African Haiku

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Introducing Haiku from Africa


African Haiku by Fancy

African Haiku by Stephen Davies

African Haiku with Ted Goossen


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Haiku Africa: Haikus and Photographs
by Joel H. Goldstein (Author)

Bull Elephant walks
Isolated on the road
Alone with his thoughts


Botswana Haiku

As one of the assignments for this course, students were asked to do a piece of creative writing using the characteristics (whether formal or not) of one of the texts that we discussed during the semester.

I looked around me
In the middle of the street
Suddenly I am lost.

by Jacob Nthoiwa

source : Botswana Haiku
University of Botswana English Department, 2003



Haiku from Kenya, Kenya Saijiki ケニア歳時記

The Haiku Clubs of Nairobi


South Africa

There are Jewish, Muslim and Hindu religious festivals celebrated here, although the Christian ones are the only that rate a national holiday right now.

Some of our national holidays are interesting in terms of kigo.
For instance, Heritage Day is celebrated on 24 September in the spring so there is a contrast between the forward-looking season and the backwards-looking celebration.
Another like Youth Day is 16 June, almost mid-winter and very appropriate perhaps to the tragedy of that day in 1976.

And then there is our fynbos ("feiner Busch") , a unique and indigenous family of plants. So diverse that I think some or other species of it are in flower at any one time of the year. So fynbos is something really South African but not really something that one can associate with a season as such.

Moira Richards, South Africa

Fynbos , South African Plant in our library


Steve Shapiro
His first collection of haiku, In a borrowed tent (Snailpress) won the 1996 Ingrid Jonker Prize for English language poetry.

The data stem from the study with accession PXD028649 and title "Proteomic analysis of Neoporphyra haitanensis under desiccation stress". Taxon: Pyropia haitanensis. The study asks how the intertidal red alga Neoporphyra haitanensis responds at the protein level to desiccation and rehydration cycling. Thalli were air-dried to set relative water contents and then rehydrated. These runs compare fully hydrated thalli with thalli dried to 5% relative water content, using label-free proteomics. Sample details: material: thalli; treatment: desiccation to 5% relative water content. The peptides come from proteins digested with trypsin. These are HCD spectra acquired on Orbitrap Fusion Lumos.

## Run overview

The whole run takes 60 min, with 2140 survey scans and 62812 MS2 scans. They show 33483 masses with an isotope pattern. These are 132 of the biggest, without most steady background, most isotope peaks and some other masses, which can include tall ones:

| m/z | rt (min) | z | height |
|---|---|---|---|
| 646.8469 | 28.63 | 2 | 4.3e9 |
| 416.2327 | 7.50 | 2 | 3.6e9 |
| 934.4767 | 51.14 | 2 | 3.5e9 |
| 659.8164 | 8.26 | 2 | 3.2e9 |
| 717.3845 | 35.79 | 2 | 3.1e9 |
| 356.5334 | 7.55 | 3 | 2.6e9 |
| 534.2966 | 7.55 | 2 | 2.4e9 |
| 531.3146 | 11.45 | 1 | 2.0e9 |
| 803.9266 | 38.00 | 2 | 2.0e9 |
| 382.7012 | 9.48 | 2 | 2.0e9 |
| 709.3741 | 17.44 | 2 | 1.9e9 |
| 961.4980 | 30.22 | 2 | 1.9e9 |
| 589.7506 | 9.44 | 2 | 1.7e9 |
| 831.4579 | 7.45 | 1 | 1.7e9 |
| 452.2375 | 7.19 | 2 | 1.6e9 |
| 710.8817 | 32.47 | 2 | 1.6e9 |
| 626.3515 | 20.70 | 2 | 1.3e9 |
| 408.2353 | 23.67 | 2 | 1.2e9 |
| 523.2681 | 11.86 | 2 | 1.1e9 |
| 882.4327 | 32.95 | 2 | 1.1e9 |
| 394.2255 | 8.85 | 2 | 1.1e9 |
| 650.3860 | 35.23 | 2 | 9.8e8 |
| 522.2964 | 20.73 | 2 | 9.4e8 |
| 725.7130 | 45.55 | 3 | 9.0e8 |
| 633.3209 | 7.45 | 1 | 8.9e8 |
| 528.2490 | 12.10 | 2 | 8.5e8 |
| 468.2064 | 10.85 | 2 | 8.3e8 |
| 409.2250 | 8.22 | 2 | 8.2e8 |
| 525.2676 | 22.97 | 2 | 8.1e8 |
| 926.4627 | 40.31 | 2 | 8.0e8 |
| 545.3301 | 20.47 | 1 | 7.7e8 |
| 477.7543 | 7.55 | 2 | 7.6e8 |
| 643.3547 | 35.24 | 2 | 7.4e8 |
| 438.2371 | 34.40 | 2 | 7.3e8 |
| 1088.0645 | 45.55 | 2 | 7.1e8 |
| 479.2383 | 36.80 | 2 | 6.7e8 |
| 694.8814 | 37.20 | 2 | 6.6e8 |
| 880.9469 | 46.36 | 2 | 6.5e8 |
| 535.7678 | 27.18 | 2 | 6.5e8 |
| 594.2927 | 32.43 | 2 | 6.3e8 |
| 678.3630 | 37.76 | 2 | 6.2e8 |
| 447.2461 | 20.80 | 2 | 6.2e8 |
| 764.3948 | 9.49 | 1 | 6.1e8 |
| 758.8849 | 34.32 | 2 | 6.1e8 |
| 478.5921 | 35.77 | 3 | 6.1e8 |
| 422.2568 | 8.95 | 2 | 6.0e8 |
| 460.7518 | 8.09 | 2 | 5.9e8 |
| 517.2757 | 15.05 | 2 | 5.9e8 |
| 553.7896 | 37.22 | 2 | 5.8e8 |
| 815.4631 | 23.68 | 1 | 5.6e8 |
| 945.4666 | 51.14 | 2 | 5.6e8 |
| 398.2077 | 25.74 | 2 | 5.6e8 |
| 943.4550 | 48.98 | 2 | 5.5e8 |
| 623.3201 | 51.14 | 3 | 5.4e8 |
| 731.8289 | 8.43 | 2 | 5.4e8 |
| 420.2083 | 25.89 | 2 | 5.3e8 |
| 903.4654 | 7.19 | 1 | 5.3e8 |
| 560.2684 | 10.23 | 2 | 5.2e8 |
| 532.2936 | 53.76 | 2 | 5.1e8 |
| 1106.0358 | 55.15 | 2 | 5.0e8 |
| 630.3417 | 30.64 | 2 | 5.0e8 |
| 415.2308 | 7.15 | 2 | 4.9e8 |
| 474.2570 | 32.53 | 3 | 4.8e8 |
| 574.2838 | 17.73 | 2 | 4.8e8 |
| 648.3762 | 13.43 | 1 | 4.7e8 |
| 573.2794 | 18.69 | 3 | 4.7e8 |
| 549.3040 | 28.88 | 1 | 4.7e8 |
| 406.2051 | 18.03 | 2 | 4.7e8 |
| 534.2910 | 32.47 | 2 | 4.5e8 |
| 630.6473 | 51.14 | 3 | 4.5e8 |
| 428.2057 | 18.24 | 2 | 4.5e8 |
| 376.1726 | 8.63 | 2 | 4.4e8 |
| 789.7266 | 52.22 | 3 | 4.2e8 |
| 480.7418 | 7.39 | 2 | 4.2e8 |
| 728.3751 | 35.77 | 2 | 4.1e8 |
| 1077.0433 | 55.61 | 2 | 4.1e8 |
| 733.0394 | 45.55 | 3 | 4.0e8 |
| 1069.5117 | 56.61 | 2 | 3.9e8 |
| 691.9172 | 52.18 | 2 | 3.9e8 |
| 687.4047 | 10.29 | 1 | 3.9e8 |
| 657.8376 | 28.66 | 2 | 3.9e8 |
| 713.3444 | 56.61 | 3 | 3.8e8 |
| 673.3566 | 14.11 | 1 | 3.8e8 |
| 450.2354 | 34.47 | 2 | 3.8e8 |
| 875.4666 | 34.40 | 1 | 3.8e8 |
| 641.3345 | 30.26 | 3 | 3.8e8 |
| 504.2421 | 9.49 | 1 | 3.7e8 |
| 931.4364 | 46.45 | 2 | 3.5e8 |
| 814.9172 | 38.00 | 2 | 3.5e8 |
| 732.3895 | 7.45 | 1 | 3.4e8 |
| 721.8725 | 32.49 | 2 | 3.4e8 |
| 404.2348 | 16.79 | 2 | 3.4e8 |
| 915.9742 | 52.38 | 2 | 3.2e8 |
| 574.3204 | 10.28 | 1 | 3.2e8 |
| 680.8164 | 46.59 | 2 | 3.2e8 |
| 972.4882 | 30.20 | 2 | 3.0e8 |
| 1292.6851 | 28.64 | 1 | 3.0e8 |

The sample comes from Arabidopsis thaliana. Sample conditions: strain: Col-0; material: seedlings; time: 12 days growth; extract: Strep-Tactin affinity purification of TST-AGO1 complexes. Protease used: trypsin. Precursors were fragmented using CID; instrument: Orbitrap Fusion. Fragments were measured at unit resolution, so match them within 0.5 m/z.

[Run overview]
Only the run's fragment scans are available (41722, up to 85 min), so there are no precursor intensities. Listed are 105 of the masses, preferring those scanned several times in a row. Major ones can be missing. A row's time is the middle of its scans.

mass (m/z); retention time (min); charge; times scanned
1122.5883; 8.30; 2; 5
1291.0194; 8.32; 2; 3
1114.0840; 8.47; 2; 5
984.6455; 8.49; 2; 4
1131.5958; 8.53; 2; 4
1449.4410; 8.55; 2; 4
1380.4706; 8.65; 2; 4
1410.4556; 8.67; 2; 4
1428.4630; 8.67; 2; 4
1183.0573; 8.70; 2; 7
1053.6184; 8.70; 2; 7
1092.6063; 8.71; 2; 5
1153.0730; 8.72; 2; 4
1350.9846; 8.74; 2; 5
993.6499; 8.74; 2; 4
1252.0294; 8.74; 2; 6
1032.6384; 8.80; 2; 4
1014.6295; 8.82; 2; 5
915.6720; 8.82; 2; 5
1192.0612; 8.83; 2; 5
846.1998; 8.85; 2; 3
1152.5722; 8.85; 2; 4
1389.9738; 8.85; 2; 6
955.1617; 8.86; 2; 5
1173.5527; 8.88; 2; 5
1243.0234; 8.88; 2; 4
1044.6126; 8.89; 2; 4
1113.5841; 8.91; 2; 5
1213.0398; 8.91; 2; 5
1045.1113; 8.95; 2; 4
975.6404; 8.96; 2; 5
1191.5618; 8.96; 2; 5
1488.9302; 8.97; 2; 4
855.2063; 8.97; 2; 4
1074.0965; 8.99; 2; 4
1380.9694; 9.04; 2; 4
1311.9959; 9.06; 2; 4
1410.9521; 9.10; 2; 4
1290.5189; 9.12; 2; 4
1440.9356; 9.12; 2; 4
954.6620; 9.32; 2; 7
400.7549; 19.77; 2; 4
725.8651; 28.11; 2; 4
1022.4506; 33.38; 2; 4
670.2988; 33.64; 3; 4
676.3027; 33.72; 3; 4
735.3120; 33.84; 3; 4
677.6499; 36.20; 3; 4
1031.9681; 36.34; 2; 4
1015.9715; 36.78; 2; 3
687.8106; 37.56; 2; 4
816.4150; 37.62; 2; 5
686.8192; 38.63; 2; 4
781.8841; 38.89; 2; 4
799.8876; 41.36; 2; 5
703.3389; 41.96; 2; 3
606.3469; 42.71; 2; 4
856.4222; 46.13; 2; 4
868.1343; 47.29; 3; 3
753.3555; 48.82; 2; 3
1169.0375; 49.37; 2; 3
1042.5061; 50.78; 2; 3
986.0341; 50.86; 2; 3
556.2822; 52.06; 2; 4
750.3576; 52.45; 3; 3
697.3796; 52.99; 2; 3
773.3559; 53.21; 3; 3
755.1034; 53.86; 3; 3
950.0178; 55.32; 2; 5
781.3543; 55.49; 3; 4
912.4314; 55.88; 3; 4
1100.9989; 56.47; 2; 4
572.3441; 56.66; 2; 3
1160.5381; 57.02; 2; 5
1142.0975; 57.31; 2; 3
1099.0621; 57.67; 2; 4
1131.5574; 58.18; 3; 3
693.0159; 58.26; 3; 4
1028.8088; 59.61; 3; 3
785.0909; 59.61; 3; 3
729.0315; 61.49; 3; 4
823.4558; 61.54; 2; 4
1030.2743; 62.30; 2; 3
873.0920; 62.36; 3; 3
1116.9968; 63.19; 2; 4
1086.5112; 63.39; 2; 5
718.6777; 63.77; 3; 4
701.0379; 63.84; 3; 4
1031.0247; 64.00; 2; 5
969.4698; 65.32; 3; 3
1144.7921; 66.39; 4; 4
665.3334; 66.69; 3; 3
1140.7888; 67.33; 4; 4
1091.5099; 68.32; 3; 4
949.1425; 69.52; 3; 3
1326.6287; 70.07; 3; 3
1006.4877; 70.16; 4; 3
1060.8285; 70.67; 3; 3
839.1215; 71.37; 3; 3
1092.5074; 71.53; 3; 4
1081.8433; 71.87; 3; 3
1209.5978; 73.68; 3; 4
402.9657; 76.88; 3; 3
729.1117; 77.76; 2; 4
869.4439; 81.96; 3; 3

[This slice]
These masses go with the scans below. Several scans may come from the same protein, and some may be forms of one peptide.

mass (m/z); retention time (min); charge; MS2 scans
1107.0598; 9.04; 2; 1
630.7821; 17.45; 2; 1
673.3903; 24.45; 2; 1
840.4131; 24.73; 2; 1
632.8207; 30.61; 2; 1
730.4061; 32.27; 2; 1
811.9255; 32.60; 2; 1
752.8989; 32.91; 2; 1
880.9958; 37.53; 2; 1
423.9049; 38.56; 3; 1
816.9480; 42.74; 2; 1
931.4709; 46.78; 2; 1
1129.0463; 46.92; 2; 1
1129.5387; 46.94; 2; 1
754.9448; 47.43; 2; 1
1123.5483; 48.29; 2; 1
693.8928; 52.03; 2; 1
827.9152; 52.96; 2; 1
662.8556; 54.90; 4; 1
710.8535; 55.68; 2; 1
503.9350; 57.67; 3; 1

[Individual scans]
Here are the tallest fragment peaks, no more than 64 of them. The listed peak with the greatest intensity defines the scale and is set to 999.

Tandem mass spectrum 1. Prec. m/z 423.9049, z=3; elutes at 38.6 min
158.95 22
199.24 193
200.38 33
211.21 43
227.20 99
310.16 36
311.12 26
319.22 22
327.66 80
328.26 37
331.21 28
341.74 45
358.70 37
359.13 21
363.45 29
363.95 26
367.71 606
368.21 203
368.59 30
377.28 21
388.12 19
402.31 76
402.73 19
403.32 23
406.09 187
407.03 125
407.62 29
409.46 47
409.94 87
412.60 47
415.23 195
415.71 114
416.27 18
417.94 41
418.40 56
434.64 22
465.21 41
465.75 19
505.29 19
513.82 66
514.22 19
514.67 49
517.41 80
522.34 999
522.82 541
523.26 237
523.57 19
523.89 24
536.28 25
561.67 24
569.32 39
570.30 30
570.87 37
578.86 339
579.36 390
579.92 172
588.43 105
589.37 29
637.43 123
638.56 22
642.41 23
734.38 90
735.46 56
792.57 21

2007, a new book of poems, of little consequence

. . . from of little consequence:

From the “Spring” section:

The spring breeze
- I lost a piece of paper
with a poem on it

From the “Winter” section:

Collecting mushrooms
my knife blade reflecting mist
swirling through the pines

source : carapace.book.co.za, 2007


Tingatinga painting style - Tanzania

CLICK for many more photos

Tingatinga -
a world of colors

Gabi Greve, October 2009

Once there was a man called Edward S. Tingatinga. He was born in the Namochelia village in Tunduru district in the South Tanzania.
During the 1960s he established an art form that became associated with Tanzania. Today, "Tingatinga" is the Tanzanian term for this form of art, known most intimately in Tanzania, Kenya, Norway, Sweden, Finland, Denmark, Japan, Switzerland etc.
© More in the WIKIPEDIA !



Anonymous said...

sad news from home--
my student takes the chalk
and draws me Africa

--Barry George

Anonymous said...

police station
a map of Africa
behind bars

 © Anatoly Kudryavitsky

Gabi Greve said...

“Haiku of Africa” on the website of the Haiku Foundation :

If you click this link :


-- you will find some selected haiku from various African countries, including one each from Patrick Wafula and Caleb Mutua .
if you click this link :


-- you will find an interesting write-up on the history of haiku in Africa, to which Patrick sensei and I contributed (for the Kenya section). I never knew there were so many haijin in so many African countries! It is probable that this is the first ever time that anyone has written about haiku in the whole African Continent.

Additionally, we discovered another published haijin in Kenya, Mercy Ikuri
posted by Isabelle Sensei to the forum